When Dennis and Marsha came to see me, their negativity toward each other was off the charts! Here are some steps they took to turn a nasty conflict into a deep and loving connection.

1. Start by sharing an “appreciation”.

When a relationship causes us pain, we begin to see our partner through the lens of negativity.

Using a tool called “Four Powerful Appreciations” every day can change this lens from negative to positive.

Click here to print out that tool.

Click here to read more about how gratitude can radically change your relationship.

Sharing “appreciations” regularly pushes negative energy out of the space between you, and fills it with positive energy.

That’s when your unconscious brain starts to identify your partner as a source of pleasure again. The result: feelings of safety.

When safety increases it makes connection possible.

It’s also important to share an appreciation before you share a frustration. Doing that helps creates a safer space between you, making it easier for your partner to listen to your frustration rather than react to it.

Marsha shared her appreciation with Dennis in this way:

“Dennis, one thing I appreciate about you is the way you always take care of my car, making sure it’s always clean and well maintained.”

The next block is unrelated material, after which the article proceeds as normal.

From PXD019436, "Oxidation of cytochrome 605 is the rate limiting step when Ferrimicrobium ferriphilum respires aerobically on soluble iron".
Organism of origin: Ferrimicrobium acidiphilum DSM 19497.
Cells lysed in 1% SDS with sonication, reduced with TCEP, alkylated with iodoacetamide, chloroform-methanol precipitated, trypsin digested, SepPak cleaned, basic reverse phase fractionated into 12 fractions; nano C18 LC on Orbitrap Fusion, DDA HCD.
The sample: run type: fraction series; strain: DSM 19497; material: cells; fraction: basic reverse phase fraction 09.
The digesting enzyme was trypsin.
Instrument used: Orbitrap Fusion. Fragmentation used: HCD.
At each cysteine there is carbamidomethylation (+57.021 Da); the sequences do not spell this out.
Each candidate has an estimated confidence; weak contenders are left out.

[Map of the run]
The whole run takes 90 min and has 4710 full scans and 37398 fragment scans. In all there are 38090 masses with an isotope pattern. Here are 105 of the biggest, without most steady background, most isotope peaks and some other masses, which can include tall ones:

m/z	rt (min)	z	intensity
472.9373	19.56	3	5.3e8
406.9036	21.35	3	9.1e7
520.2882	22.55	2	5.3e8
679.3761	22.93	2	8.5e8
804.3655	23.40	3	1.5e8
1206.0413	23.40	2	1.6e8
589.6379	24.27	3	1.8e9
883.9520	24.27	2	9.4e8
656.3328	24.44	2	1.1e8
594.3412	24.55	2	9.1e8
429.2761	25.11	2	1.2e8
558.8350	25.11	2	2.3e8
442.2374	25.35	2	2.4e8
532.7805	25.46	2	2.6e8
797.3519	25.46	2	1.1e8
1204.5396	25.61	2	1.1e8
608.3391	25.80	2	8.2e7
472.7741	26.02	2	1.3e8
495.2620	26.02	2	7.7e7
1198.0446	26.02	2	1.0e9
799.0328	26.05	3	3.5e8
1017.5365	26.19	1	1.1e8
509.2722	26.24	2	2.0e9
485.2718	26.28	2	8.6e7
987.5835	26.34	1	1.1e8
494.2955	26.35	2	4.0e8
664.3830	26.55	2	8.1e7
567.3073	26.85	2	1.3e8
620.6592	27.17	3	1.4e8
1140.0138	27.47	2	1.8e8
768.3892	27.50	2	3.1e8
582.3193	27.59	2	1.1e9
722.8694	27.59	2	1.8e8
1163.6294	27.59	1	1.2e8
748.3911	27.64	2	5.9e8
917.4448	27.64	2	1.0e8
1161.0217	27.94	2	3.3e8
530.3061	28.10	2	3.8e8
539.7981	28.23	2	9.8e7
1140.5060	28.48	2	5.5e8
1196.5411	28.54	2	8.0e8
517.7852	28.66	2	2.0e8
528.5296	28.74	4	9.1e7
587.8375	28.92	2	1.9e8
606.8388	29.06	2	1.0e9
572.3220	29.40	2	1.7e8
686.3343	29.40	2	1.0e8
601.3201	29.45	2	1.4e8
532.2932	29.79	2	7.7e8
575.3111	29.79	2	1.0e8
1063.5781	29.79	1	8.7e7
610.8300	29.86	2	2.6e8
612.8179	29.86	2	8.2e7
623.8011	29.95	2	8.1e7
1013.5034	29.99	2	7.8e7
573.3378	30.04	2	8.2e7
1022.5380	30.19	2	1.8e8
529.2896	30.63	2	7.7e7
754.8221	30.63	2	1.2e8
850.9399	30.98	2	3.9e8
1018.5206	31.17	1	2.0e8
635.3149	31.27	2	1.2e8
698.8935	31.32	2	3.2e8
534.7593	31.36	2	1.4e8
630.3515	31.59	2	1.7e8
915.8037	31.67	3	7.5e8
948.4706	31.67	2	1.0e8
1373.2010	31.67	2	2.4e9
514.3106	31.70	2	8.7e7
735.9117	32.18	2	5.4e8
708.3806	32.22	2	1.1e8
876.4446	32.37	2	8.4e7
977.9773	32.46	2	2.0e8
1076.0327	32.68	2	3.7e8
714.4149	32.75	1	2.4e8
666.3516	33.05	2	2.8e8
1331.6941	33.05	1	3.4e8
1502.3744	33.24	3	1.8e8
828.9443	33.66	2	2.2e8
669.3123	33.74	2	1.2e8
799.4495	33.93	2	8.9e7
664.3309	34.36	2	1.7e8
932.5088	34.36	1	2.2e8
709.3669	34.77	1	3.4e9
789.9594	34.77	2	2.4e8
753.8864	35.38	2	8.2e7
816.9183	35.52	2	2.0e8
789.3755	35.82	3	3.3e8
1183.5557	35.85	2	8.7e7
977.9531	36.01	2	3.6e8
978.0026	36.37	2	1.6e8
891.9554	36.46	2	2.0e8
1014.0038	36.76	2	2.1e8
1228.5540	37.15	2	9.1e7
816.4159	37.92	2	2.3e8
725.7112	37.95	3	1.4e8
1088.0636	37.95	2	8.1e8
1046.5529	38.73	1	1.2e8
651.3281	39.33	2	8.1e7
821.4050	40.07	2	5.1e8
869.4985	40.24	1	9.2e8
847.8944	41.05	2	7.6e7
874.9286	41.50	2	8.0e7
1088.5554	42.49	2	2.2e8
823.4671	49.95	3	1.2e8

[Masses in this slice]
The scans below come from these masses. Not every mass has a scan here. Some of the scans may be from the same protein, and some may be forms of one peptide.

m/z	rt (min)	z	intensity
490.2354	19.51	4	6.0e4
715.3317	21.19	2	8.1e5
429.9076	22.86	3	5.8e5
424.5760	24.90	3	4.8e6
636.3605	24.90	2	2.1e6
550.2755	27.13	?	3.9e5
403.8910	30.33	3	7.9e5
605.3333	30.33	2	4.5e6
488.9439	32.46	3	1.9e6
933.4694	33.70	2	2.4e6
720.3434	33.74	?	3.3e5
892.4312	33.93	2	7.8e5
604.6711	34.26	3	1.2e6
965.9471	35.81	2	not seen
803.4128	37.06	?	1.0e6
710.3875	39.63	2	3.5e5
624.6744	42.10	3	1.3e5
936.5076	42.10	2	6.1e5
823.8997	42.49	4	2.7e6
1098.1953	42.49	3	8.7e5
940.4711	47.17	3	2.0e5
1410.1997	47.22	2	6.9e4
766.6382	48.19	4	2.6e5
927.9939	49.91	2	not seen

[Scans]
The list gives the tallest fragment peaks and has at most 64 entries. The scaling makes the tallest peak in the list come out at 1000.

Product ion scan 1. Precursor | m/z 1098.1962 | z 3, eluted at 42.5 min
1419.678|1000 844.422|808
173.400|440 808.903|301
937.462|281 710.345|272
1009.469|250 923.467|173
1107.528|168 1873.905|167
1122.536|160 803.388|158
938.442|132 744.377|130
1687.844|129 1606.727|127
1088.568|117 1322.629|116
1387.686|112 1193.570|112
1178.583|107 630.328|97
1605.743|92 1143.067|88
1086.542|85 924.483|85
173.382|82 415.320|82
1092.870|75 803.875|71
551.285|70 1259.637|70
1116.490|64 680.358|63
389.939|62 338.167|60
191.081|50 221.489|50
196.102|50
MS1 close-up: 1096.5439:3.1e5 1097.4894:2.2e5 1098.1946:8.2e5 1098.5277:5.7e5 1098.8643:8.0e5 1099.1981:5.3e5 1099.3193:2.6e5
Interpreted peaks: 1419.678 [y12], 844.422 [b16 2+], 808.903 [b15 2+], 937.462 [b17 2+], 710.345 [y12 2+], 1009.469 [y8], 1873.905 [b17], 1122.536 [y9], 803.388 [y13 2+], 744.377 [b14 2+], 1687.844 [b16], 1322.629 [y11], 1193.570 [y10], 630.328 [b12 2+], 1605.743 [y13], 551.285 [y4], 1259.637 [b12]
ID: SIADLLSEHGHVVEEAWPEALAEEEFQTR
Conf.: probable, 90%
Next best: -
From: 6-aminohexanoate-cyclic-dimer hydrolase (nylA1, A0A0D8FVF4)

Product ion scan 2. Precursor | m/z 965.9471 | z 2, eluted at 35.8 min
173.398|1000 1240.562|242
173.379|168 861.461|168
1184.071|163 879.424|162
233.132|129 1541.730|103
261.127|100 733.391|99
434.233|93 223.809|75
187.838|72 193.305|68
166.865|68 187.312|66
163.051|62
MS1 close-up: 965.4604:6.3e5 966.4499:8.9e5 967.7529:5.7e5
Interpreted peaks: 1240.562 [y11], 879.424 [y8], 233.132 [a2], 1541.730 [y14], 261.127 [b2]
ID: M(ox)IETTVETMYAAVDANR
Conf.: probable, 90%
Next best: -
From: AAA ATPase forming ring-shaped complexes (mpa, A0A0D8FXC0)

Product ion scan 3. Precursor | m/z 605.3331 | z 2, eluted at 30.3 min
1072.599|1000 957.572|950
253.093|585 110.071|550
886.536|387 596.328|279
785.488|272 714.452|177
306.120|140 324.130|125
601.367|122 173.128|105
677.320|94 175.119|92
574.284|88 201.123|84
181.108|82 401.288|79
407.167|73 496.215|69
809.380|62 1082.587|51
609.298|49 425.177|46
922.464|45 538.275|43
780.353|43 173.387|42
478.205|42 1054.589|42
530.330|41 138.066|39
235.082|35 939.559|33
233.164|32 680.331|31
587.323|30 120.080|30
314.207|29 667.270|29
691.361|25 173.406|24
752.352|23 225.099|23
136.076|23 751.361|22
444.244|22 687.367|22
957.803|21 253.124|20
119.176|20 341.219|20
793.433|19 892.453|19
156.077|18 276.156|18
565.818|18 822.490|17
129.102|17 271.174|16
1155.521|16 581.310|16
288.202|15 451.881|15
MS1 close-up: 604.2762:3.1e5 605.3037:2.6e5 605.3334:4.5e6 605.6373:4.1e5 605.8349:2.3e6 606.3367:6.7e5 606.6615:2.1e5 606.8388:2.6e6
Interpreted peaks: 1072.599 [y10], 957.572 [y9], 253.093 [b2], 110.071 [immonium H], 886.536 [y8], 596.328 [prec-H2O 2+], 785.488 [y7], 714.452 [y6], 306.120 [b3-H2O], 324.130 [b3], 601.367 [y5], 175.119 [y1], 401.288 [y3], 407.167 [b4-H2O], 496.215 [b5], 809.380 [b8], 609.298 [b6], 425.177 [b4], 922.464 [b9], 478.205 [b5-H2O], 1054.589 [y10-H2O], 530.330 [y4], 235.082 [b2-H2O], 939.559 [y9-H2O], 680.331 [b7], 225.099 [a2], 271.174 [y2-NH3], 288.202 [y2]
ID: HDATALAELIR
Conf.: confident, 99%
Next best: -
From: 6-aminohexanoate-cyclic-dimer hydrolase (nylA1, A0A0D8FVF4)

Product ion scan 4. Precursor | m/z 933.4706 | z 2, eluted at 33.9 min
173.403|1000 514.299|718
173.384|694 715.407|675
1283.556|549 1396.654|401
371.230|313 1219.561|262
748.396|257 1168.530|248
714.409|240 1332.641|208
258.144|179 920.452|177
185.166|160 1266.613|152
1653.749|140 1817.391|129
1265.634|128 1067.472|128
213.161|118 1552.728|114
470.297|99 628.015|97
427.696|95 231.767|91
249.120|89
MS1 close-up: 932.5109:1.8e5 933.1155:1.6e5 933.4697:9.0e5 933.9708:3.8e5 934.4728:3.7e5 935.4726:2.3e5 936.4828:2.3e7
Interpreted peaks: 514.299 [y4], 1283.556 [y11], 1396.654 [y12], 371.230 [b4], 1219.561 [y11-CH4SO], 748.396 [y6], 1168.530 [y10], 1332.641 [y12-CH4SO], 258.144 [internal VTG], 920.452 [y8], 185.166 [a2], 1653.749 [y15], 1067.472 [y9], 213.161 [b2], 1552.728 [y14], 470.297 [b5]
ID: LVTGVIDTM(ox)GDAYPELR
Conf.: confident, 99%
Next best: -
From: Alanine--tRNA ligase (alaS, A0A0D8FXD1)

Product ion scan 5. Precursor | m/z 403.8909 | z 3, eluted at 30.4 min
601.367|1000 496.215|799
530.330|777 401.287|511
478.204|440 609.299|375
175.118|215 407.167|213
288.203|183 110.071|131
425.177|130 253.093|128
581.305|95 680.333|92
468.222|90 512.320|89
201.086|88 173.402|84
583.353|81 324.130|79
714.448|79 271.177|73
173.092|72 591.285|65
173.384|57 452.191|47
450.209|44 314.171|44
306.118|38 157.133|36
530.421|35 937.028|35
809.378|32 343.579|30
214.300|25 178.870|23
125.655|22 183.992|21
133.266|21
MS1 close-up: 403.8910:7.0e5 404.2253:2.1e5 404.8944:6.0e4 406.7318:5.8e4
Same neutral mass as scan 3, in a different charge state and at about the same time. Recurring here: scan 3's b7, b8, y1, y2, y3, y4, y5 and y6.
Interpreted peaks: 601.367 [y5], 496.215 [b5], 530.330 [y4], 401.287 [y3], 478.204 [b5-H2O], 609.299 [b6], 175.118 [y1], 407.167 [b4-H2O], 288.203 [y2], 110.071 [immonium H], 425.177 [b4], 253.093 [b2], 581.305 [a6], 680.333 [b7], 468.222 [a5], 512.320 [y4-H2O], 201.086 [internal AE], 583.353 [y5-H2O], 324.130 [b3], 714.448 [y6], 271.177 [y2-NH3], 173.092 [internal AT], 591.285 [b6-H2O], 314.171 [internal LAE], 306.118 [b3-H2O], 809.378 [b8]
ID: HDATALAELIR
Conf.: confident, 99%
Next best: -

As Dennis mirrored the appreciation, he saw for the first time how that act of kindness made Marsha feel especially loved and cared for.

You could feel the atmosphere in the room change, as the space between them was filled with positive energy.

2. Share negative feelings in a positive way.

After sharing the appreciation with Dennis, Marsha went on to share a frustration – something that typified the regular conflicts they had been having for years.

She said, “The other night when I was talking to you in bed, you just turned over and went to sleep.” Marsha was furious, and typically she would accuse him of not caring about her.

But instead of blowing up with a negative expression like, “You never listen to me!”, the Couples Dialogue helped Marsha use “I” language, focusing on what she felt rather than what Dennis had done.

“When you went to sleep, I felt so lonely. And I was so angry I didn’t speak to you the next day.”

Simply asking Marsha to describe what she felt, rather than what Dennis was doing, helped her get more in touch with what she was feeling.

Marsha’s anger was a surface emotion that was masking her deeper feeling of loneliness.

When Dennis drifted off to sleep while she was talking, it triggered that loneliness.

Her reaction to that feeling was anger toward Dennis. She expressed that anger by giving Dennis “the silent treatment” for a whole day.

3. Connect your frustration to a childhood wound.

As Dennis mirrored these words back to Marsha, she was able to go deeper into her feelings.

“It reminds me of when I was little and what I said never mattered.”

Marsha had grown up the third of four children. Her older siblings always dominated their conversations and made all the decisions. On top of that, her mom always seemed preoccupied with her younger sister.